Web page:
January 2015 Update: Social Security Enrollment

It’s been 7 months since my last SS update, so first a quick refresher. SS is a broad program best known for the retired worker program…..where you pay in a portion of your paycheck each week, and in return, will hopefully get a monthly check once you reach~65….for the rest of your life. As of January, there were 39.1M retirees collecting an average of $1,331 per month, which pencils out to $52B per month, or $625B per year. This population is growing at about 1.1M per year…that is new retirees less deaths of existing enrollees = 1.1M per year.

Moving on…the second largest piece of SS is Disabled Workers, with 8.9M people receiving an average of $1,165 per month. The balance is about 10 smaller categories of children, spouses, widows etc…. of retirees and disabled workers. Each month, the government releases a report here that details the new monthly totals, their average monthly benefit, and even the Male/Female split if that interests you.

Any one report isn’t all that useful, but by compiling them and tracking the monthly and annual changes, one can squeeze some useful, or at least interesting data out of them. I track them for two primary reasons. First, SS is a huge part of the cash deficit, …$773B over the last 12 months ending in January, good for 20% of cash outlays, and growing at 5% per year. Supposedly, at some  point over the next 5 years, we should start hitting the meat of the Baby Boomers, resulting in a notable increase in enrollment and cost….I want to see it in real time.

Second, as you will see in the charts below, there is a noticeable correlation between the state of the economy and the SS enrollment rate. In the “Great Recession”, we saw enrollment rates more than double from 2007 to 2009. Again, this series gives us a real time window into the decisions millions are making…. It may or may not be a leading indicator, but it is certainly worth watching because if we have another spike, whether from the boomers retiring or a recession, it will have a noticeable affect on the deficit.

First up…just the retired workers chart:

2015-02-24 SS-Retired Workers

Here we can see the relationship between the economy and the rate of SS enrollment with a spike in the 2000-2002 time frame and again in 2008. Since then, it has remained elevated, but is slowly trending down over the last ~1.5 years. It’s still pretty bad…at over 1.1M per year, but really no material change since my last report, so i guess that’s a good thing. If…or when we see this swing back around and start heading toward 1.5M….you can be sure trouble’s a’brewin.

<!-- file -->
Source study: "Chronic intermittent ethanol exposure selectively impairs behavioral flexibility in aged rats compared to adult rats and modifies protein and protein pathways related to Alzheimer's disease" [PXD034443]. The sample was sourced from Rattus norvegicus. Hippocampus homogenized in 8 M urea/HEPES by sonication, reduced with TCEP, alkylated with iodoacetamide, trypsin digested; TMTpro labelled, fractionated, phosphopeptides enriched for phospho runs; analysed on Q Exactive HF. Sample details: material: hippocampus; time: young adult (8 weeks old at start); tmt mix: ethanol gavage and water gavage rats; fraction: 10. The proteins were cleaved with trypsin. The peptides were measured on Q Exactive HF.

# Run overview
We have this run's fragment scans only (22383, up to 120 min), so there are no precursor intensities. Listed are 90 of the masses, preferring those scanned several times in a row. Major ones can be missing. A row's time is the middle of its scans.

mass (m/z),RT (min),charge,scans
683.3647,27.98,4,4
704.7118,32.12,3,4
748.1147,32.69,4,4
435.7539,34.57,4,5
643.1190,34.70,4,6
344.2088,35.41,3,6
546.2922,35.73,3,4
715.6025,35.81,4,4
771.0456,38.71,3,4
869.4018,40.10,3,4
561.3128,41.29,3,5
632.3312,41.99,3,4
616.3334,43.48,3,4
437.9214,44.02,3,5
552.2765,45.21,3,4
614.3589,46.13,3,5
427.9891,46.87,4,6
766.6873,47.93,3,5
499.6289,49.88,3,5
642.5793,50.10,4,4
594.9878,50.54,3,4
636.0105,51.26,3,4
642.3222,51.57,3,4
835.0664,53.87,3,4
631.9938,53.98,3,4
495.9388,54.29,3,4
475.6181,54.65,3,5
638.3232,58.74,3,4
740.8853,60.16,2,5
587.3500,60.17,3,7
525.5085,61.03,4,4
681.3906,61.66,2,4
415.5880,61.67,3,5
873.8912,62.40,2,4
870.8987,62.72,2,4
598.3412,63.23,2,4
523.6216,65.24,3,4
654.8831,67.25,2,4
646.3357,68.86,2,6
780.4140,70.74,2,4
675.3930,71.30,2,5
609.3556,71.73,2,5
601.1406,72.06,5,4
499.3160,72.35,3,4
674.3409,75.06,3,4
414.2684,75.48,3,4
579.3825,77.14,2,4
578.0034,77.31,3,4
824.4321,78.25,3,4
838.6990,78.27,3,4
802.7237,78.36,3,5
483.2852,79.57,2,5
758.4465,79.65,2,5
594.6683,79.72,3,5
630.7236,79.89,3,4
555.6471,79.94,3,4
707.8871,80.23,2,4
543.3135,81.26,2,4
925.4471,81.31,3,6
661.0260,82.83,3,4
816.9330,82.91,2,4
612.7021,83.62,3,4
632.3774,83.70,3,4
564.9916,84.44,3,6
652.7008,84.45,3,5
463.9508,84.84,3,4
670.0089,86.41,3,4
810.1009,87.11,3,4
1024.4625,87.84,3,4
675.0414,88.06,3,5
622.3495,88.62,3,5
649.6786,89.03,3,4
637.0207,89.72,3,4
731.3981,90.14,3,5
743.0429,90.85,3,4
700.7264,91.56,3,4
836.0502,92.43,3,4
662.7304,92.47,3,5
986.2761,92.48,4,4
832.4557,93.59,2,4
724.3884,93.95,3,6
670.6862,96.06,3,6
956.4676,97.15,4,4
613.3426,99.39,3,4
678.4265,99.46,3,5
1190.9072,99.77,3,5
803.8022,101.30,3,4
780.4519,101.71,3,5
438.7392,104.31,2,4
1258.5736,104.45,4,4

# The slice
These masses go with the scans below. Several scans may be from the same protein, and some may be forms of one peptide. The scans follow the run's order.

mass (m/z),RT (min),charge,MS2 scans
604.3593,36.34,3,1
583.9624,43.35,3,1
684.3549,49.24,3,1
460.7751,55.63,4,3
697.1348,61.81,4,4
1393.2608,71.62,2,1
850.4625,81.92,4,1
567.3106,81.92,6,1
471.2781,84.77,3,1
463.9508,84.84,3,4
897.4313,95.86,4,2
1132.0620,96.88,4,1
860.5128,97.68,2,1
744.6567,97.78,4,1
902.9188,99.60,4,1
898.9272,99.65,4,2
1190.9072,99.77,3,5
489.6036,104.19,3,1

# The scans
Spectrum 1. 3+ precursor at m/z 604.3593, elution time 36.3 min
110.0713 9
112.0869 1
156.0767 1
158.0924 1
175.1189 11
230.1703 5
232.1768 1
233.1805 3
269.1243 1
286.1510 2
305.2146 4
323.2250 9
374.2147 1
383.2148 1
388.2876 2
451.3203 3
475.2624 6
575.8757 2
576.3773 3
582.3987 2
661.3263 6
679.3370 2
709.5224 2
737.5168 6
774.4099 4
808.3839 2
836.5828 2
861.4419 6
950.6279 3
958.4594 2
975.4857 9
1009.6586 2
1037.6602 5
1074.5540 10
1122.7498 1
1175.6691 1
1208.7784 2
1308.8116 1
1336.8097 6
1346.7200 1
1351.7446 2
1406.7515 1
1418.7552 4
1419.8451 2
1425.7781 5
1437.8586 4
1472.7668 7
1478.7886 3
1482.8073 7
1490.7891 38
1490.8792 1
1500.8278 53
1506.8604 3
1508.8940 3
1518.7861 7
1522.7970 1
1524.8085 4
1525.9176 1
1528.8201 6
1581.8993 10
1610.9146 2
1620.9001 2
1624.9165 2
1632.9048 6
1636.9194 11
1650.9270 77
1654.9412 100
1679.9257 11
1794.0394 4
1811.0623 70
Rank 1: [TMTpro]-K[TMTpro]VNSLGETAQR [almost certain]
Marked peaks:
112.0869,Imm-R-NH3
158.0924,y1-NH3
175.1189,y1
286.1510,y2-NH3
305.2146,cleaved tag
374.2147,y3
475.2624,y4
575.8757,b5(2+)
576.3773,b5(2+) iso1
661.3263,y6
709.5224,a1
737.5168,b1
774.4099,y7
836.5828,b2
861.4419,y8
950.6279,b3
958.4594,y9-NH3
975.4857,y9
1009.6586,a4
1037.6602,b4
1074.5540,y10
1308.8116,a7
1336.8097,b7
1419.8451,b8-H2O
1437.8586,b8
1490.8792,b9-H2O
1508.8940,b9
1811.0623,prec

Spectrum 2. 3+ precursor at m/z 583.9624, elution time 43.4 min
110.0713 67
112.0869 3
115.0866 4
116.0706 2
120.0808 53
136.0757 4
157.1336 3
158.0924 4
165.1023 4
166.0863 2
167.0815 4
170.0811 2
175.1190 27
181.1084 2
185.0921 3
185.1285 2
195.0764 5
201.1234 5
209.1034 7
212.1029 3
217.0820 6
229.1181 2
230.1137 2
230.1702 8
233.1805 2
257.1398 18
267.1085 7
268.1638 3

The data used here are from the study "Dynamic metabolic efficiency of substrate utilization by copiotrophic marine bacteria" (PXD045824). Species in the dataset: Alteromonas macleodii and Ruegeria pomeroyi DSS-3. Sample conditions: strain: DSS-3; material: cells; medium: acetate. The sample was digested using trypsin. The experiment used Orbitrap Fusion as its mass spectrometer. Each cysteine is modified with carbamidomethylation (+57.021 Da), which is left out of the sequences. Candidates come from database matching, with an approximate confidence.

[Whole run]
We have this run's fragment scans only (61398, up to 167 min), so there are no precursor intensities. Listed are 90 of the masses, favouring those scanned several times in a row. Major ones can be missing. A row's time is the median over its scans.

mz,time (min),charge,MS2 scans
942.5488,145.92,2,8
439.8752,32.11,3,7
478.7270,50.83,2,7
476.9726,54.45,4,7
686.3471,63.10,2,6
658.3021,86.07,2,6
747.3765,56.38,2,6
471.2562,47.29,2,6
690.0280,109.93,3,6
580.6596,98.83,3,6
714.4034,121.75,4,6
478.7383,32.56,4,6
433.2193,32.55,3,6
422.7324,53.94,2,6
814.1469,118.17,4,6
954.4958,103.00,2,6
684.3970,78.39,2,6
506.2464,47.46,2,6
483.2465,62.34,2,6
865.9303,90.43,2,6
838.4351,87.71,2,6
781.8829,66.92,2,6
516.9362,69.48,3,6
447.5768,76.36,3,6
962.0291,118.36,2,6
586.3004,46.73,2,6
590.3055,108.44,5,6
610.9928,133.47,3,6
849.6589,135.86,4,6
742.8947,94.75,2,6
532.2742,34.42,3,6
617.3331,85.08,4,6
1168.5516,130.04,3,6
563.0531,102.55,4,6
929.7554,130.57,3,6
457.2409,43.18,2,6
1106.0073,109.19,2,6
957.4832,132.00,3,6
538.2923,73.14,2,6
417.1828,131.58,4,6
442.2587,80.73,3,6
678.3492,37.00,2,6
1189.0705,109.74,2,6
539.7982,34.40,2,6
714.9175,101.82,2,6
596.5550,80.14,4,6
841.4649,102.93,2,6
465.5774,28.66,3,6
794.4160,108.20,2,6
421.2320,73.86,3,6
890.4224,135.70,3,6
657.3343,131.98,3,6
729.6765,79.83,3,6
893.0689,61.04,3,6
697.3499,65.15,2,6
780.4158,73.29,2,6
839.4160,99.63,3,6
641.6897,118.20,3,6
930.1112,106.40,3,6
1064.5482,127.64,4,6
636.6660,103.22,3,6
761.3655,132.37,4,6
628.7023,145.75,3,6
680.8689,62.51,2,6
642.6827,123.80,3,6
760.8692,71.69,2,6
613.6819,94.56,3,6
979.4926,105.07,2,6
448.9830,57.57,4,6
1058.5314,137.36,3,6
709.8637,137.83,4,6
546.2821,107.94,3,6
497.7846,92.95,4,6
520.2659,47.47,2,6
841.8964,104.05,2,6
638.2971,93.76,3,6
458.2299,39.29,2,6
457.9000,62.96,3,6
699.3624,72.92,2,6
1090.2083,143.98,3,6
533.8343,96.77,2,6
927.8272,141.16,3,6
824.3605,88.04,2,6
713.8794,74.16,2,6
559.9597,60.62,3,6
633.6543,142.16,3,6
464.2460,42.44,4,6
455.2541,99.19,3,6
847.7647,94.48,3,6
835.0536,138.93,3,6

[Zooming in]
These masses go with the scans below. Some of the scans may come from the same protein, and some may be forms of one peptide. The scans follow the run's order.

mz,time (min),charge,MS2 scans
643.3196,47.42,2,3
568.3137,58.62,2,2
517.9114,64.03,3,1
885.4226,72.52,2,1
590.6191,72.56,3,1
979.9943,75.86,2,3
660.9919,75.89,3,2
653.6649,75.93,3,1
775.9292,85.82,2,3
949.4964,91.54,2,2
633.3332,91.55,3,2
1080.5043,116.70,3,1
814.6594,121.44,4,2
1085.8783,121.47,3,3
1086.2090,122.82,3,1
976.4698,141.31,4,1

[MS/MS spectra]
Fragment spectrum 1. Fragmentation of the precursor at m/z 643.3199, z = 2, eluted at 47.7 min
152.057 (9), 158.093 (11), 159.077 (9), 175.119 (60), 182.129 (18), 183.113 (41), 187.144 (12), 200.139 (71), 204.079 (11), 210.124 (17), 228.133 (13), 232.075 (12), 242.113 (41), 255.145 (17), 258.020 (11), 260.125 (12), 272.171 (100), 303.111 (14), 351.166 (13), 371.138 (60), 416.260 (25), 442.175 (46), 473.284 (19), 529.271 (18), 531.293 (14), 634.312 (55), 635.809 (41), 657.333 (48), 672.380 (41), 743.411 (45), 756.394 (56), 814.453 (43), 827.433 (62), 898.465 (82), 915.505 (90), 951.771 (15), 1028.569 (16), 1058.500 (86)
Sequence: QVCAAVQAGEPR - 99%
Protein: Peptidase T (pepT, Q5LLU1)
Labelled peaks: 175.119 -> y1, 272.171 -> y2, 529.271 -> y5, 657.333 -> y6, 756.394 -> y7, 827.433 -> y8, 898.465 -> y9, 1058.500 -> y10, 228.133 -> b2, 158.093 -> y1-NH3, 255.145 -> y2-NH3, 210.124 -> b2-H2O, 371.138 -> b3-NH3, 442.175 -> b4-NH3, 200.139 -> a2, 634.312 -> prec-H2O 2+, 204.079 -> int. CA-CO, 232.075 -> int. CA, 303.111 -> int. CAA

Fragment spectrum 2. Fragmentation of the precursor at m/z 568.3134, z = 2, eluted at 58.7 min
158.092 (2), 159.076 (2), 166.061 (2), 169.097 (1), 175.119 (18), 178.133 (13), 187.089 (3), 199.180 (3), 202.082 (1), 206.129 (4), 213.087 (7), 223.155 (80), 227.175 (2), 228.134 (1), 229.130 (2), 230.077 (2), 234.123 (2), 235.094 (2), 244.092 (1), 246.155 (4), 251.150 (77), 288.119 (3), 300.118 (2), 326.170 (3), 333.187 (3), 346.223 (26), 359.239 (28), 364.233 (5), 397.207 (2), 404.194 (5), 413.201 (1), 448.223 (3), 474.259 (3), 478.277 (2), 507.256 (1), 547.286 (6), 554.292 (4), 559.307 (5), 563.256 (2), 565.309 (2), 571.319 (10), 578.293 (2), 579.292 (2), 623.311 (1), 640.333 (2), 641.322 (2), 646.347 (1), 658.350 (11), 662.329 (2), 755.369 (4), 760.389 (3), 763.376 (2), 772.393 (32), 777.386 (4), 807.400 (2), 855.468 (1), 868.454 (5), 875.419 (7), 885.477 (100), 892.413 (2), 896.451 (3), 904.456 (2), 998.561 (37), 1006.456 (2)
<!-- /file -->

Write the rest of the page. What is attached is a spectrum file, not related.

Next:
Next, we look at the whole program:

2015-02-24 SS-SS-ALLHere’s what you need to know….During the spike we saw in 2009+, most of the categories, especially disability and retired workers were growing in unison, leading to a peak growth rate of over 1.6M per year. However, since then, with the exception of retired workers, everything has more or less stabilized, including disabled workers which had been growing as much as 400k per year at one point. This leaves retired workers as the primary driver in program enrollee growth. So it’s no surprise that the trend is more or less the same…a continued decline in the annual enrolment rate that is still quite a bit higher than the historical trend.

Put it all together, and the truth is…not a whole lot to see here, and that’s a really good thing. If this chart starts to get interesting, there’s a good chance it will be because the deficit is zooming back toward $1T as revenues collapse and expenses spike higher…..just like the good ‘ol days 🙂

June 2014 Update: Social Security Enrollment

The June 2014 numbers are in and show an 11k drop in SS rolls….from 58.586M at the end of May to 58.575M at the end of June. This represents the first drop in nearly 4 years, but it isn’t a huge surprise. The truth is, June and July are seasonally weak months. I don’t exactly know why, but most of the change seems to be the categories related to minors…maybe graduating seniors get dumped off the rolls each summer?? Reductions in minors offset a 75k increase in retired workers pulling the overall population down. Last June and July came in at +13k and +3k respectively, so while a reduction in the rolls is certainly a good thing….it represents a 24k reduction in the annual rate of gain….that rate still stands at 1.106M.